I am so proud that the first issue of Haiku Port Quarterly 1/2018  was published with my participation.  And on the other hand, writing haiku provides a new way to look at the world… 

 

Flourishing butterbur

Beavers woke up

Full moon in three days

 

 

 


Embracing the Season! Привет, сЕНТЯБРЬ!

Embracing the seasonEmbracing the seasonEmbracing the seasonEmbracing the seasonEmbracing the seasonEmbracing the seasonEmbracing the seasonEmbracing the seasonEmbracing the seasonEmbracing the seasonEmbracing the seasonEmbracing the seasonEmbracing the season

I took all these pics just within an hour when one day I made a 400 km detour into a most picturesque area from my conventional route.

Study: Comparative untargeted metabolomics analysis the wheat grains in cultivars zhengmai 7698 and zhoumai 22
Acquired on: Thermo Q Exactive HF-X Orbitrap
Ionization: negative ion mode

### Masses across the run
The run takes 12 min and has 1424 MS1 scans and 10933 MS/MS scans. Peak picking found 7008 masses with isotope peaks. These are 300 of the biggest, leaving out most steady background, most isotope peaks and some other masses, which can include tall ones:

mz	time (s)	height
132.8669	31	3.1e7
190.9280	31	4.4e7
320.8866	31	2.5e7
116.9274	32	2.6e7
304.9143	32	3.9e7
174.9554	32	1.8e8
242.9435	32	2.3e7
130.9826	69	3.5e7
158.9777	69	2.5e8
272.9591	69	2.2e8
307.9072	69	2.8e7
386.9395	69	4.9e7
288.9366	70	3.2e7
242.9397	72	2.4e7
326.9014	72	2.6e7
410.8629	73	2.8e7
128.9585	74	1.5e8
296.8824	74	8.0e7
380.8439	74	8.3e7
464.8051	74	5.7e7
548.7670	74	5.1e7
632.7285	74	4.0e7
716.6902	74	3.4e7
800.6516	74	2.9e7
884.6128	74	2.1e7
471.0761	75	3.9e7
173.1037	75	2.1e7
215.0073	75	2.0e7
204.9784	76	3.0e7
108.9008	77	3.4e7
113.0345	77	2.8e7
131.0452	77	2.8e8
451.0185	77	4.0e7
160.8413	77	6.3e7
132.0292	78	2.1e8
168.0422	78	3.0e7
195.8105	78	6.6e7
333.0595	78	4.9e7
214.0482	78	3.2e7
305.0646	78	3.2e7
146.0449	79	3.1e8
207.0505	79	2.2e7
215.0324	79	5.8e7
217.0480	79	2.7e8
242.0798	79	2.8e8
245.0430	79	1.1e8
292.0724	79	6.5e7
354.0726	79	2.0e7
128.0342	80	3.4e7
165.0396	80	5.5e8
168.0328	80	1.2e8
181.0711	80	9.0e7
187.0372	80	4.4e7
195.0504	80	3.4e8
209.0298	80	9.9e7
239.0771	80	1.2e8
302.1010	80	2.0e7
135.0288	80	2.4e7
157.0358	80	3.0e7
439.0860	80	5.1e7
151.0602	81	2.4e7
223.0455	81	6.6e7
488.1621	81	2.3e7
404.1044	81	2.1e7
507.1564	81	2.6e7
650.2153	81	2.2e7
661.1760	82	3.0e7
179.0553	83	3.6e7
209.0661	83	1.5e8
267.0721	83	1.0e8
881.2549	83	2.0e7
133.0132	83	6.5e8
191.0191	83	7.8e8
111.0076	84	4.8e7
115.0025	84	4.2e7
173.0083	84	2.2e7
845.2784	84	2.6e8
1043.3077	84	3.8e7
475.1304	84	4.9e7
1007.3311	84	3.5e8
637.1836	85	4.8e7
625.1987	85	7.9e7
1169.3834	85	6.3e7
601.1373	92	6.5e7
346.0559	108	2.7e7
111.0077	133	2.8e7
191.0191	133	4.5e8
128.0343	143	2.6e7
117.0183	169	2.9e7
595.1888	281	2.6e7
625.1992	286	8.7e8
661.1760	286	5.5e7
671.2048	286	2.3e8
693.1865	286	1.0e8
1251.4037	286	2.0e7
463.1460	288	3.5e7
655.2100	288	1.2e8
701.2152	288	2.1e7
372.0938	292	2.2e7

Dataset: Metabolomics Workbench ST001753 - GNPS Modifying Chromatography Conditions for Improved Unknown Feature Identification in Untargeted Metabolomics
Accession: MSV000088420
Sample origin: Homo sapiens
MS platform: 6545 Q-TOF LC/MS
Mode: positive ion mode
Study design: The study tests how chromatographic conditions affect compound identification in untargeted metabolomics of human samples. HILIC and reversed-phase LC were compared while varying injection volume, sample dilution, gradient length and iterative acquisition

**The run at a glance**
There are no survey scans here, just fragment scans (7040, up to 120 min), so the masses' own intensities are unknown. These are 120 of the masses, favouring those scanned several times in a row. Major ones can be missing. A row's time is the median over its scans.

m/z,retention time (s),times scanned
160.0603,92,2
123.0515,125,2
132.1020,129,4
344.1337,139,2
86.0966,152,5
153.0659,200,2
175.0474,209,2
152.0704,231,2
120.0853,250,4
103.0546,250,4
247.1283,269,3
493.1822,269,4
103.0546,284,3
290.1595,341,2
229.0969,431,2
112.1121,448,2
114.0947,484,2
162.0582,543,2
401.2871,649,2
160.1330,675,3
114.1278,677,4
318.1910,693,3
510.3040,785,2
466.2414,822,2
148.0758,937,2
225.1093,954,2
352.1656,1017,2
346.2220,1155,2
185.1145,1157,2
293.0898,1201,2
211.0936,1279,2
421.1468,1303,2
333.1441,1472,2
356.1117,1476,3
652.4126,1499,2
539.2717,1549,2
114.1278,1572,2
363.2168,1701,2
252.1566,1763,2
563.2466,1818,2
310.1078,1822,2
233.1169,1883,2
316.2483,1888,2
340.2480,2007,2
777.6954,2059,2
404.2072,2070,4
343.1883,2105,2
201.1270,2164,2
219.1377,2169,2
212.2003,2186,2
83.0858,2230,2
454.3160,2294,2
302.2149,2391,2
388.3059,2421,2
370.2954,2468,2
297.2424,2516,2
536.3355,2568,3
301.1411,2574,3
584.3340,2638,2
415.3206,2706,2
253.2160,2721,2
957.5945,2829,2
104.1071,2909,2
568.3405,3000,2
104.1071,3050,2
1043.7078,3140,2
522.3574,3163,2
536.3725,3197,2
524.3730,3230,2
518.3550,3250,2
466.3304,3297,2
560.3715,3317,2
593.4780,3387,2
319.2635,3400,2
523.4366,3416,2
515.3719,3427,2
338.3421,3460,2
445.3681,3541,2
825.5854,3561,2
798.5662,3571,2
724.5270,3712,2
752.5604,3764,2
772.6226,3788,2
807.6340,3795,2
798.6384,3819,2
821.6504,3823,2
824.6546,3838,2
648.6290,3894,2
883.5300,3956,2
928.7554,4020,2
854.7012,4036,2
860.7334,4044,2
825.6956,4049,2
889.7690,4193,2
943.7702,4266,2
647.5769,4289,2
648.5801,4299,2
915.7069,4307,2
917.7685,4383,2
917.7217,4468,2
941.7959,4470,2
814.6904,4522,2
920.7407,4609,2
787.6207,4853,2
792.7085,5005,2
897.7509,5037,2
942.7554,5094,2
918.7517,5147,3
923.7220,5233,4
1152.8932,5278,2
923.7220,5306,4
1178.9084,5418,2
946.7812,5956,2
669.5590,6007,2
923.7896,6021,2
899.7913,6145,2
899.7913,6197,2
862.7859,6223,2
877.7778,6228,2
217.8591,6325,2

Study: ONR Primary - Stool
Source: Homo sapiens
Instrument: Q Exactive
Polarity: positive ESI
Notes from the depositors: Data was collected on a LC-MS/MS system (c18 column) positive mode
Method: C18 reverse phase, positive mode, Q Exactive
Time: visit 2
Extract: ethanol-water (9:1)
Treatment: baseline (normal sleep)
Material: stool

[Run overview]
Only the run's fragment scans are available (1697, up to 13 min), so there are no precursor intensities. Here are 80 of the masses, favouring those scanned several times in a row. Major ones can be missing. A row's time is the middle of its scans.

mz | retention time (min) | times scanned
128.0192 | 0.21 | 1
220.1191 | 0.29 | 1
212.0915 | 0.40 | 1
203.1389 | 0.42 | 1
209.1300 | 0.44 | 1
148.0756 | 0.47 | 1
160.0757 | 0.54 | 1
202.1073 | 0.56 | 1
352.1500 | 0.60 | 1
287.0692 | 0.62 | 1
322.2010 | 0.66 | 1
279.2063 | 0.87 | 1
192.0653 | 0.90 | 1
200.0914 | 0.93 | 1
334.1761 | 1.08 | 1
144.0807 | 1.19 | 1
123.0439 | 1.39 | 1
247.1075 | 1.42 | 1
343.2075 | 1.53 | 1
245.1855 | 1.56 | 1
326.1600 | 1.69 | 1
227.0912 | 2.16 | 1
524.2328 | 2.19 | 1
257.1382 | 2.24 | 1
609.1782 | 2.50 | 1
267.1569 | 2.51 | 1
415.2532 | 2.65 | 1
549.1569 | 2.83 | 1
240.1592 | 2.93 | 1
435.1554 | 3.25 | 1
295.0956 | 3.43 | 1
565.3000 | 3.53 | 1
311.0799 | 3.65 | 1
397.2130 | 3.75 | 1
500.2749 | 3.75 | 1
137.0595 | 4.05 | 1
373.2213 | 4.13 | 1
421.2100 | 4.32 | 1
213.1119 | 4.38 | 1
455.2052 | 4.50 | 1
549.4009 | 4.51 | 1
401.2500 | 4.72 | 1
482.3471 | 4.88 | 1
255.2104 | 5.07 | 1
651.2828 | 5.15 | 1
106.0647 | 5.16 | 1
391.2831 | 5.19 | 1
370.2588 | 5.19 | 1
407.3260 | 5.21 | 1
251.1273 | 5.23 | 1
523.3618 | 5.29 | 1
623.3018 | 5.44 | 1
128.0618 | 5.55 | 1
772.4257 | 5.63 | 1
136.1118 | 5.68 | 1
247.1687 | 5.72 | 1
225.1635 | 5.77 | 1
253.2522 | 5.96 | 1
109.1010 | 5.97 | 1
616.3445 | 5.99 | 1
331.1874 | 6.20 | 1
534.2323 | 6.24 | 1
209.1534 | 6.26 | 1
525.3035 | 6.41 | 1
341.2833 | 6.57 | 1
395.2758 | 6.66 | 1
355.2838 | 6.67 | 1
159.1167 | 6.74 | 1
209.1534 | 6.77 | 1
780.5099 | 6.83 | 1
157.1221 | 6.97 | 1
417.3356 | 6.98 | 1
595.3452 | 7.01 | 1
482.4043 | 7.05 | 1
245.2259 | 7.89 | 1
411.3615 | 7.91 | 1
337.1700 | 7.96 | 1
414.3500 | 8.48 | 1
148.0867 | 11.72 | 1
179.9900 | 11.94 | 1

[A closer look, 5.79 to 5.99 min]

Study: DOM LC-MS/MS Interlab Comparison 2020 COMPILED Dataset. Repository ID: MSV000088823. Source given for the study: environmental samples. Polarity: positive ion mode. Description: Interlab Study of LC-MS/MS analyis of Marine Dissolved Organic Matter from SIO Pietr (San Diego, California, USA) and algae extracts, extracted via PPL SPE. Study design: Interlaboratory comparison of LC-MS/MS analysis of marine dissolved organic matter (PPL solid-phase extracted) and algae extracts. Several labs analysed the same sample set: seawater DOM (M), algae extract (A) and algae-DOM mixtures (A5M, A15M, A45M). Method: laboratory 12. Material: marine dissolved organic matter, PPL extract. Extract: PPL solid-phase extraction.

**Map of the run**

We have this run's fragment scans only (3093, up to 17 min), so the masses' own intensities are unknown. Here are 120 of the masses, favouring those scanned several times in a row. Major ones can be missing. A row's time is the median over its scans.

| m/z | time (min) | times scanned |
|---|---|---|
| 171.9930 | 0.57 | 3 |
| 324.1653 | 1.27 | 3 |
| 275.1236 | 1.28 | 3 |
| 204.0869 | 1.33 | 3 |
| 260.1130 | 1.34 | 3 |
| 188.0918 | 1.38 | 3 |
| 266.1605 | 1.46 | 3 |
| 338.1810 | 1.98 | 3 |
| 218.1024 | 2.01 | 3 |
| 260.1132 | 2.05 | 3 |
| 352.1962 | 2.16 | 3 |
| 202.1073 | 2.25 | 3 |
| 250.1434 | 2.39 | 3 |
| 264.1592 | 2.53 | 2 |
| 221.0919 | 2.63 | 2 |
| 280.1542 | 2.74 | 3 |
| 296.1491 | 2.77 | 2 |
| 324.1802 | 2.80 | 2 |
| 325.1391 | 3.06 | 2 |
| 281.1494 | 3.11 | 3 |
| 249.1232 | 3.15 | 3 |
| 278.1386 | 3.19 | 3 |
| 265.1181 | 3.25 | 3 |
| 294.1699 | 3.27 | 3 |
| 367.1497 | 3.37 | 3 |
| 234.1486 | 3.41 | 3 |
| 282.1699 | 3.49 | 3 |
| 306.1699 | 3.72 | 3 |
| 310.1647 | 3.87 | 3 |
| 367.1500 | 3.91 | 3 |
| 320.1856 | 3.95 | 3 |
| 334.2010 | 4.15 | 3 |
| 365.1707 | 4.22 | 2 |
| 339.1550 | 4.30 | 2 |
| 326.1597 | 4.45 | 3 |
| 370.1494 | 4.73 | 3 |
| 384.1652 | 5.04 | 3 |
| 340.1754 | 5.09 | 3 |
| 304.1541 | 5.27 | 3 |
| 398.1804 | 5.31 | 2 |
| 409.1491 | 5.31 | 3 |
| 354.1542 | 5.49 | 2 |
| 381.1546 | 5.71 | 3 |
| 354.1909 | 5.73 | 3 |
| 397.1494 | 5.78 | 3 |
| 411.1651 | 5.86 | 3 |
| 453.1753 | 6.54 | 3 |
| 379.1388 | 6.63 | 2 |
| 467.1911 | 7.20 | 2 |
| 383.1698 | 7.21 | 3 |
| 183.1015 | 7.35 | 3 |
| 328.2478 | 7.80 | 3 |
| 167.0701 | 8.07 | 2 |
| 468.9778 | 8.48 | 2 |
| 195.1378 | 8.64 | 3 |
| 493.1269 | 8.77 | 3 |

I expected to find some Season inspiration and was overwhelmed with sensation of the triumph the Autumn was celebrating all over the hills and along the valleys, while the hundred-year-old trees were majestically towering above the vanity of vanities. 

Needless to say, I returned from the trip with a bunch of inspirational memories and a bag full of the windfall, the material for my continuous printing/dyeing experiments!  

It’s time to pick up leaves, you all!

xo

Всего за час мне повезло сделать чудесные фото, когда во время одной из своих поездок я решила отклониться от маршрута на 400 км!

Хотелось впечатлений осенних, и неожиданно – Вот он, триумф Осени по склонам холмов и в долинах, а столетние деревья-великаны своей мудростью спокойно возвышаются над суетой сует…

Само собой разумеется, вернулась я из путешествия с огромной коллекцией впечатлений и невероятным мешком собранных листьев:

запаслась и вдохновением, и материалом для экспериментов!